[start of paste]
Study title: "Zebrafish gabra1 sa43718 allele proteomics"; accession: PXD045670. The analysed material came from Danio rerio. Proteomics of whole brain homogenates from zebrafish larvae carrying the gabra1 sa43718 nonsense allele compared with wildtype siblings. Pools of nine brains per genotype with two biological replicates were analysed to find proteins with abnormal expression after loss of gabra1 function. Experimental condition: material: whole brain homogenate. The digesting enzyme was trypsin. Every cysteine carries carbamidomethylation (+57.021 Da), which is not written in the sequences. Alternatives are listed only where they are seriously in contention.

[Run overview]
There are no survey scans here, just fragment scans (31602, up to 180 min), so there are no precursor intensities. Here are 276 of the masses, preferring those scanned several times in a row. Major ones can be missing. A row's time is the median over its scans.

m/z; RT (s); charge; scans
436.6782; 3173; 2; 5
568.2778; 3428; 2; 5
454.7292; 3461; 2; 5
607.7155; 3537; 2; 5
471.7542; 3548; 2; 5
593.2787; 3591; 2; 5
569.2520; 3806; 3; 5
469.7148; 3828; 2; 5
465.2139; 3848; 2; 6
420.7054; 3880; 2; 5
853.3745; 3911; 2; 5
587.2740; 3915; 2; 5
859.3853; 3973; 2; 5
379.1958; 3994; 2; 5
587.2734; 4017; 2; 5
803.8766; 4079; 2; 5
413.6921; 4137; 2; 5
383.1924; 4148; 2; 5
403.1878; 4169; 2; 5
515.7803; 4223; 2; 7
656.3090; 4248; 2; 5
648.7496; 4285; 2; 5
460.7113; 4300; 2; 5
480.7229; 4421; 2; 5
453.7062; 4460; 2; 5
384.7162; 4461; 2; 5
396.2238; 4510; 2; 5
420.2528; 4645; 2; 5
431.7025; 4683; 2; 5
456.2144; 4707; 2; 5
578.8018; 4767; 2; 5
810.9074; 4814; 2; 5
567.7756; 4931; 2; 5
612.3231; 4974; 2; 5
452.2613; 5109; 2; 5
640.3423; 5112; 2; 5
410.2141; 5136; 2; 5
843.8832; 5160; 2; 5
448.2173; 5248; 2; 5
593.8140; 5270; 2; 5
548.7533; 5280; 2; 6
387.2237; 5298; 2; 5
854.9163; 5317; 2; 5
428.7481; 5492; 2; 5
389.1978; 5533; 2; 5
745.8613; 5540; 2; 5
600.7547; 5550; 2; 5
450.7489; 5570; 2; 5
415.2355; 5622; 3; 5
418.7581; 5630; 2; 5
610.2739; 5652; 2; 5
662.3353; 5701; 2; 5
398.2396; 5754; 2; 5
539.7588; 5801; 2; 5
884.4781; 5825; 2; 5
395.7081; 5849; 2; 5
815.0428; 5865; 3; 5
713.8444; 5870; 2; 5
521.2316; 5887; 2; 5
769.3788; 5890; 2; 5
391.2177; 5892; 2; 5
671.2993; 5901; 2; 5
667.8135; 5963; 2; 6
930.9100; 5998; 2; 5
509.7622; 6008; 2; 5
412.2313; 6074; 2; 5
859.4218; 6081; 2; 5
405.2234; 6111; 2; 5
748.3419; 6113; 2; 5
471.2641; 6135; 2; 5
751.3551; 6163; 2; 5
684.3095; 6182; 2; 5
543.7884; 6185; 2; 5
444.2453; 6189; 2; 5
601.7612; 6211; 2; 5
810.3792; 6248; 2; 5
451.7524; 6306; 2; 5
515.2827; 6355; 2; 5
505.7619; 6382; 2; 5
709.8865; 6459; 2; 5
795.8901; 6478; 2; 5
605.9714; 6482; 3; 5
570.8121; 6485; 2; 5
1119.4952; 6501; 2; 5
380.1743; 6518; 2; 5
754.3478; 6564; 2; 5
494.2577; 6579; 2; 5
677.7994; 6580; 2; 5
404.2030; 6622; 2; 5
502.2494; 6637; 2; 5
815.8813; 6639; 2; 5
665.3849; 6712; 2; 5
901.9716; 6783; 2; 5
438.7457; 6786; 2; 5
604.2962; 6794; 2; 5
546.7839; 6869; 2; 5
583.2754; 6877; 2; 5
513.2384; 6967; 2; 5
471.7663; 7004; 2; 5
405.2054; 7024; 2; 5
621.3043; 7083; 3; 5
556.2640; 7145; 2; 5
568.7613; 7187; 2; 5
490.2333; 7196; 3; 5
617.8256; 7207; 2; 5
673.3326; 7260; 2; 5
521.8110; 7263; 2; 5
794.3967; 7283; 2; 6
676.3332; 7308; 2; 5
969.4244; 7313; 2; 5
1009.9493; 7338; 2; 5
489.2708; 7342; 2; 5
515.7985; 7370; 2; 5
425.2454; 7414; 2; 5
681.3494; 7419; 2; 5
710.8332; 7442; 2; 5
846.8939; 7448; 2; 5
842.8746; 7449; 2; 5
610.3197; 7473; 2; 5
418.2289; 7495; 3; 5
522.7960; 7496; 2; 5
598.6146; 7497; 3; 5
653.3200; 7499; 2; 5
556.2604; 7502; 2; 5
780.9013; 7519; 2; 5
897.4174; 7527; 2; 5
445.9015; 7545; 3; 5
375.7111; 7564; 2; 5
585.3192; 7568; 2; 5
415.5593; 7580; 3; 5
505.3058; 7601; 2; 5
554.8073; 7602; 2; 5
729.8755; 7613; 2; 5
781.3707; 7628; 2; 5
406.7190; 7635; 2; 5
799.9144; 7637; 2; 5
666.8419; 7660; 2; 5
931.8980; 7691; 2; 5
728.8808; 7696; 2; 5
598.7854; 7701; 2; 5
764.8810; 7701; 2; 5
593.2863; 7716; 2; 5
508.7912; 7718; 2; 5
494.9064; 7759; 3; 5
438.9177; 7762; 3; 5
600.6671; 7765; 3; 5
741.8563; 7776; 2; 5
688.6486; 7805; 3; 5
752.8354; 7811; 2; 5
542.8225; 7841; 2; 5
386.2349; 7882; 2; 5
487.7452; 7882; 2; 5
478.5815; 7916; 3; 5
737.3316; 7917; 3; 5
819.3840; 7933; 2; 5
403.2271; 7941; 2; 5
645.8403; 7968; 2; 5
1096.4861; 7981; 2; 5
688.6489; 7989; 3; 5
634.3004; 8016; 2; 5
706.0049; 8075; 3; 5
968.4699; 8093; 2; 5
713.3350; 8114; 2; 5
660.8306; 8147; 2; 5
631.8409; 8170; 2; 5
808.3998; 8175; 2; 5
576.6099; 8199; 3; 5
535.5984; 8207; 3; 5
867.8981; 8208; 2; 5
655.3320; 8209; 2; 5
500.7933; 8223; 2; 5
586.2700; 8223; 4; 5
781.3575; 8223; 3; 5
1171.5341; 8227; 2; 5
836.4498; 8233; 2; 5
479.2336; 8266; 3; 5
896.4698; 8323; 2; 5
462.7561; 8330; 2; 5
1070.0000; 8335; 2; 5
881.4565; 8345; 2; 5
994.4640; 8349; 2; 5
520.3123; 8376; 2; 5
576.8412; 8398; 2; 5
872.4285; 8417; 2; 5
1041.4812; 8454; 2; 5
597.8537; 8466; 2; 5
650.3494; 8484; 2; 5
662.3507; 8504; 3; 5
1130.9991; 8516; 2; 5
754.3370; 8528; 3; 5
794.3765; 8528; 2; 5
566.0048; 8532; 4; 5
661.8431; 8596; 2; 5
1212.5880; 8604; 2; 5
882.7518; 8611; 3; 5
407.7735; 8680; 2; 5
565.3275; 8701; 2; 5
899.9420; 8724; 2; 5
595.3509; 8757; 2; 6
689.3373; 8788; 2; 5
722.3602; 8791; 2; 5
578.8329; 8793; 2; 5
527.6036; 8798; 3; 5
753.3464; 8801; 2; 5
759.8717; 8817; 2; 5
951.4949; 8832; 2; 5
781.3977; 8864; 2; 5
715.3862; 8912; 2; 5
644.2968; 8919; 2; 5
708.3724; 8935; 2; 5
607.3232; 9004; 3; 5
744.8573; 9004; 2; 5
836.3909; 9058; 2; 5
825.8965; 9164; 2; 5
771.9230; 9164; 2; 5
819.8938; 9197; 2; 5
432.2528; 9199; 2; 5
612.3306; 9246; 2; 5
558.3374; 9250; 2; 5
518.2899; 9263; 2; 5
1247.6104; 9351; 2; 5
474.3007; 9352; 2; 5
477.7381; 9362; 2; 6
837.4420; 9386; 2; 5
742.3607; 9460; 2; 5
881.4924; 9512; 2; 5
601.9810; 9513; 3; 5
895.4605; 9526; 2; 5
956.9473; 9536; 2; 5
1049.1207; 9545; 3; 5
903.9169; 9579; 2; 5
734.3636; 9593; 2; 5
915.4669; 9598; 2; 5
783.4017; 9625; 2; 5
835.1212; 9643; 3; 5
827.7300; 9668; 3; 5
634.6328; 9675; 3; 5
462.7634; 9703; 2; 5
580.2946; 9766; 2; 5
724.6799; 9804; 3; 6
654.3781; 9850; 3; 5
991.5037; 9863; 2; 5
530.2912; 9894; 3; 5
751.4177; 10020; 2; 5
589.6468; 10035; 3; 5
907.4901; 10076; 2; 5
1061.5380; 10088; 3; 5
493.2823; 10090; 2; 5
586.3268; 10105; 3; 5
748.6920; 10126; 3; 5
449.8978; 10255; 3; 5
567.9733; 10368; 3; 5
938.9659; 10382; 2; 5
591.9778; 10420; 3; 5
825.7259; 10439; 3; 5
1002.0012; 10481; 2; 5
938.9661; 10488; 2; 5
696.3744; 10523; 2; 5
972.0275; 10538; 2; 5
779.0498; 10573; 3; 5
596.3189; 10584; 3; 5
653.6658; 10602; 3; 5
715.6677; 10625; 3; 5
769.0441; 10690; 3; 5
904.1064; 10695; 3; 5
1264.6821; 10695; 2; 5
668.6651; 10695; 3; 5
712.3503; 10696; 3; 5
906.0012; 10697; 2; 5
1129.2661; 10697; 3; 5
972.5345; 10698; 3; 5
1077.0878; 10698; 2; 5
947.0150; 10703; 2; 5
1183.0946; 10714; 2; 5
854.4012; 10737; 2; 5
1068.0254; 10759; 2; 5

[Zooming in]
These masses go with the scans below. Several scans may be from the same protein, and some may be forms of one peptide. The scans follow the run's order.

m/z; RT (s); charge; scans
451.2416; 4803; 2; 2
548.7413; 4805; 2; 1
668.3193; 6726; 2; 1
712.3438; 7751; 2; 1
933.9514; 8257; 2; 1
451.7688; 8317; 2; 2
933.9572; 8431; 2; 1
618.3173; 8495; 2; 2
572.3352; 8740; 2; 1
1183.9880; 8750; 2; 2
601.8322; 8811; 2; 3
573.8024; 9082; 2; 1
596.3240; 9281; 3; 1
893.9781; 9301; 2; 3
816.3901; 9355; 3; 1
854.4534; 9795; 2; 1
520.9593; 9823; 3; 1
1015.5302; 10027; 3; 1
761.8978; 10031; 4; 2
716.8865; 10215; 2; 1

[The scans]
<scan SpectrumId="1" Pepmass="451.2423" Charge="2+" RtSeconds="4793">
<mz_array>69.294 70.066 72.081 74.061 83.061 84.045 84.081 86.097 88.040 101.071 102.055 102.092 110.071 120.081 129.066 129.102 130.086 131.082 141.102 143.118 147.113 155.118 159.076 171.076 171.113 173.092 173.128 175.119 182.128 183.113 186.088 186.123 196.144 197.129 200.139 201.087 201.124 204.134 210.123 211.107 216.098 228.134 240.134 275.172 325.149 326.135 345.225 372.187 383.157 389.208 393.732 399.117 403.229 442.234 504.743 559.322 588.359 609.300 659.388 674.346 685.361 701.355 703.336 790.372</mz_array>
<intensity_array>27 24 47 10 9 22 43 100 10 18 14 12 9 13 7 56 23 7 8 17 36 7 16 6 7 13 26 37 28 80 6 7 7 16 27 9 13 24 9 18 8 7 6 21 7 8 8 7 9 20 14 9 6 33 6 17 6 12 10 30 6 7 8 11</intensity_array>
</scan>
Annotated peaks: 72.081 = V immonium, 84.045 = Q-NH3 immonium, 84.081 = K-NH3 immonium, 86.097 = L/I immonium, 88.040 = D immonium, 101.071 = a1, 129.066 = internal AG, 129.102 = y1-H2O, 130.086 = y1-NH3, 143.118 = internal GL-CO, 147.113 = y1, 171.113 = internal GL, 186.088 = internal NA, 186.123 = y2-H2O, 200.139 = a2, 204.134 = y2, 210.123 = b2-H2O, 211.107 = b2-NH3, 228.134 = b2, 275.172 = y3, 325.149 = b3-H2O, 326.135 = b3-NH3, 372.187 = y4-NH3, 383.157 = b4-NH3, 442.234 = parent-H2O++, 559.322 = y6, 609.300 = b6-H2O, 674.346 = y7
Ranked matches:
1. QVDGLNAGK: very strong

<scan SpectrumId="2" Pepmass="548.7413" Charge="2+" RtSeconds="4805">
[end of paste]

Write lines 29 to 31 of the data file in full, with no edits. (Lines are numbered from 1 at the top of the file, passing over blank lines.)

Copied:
453.7062; 4460; 2; 5
384.7162; 4461; 2; 5
396.2238; 4510; 2; 5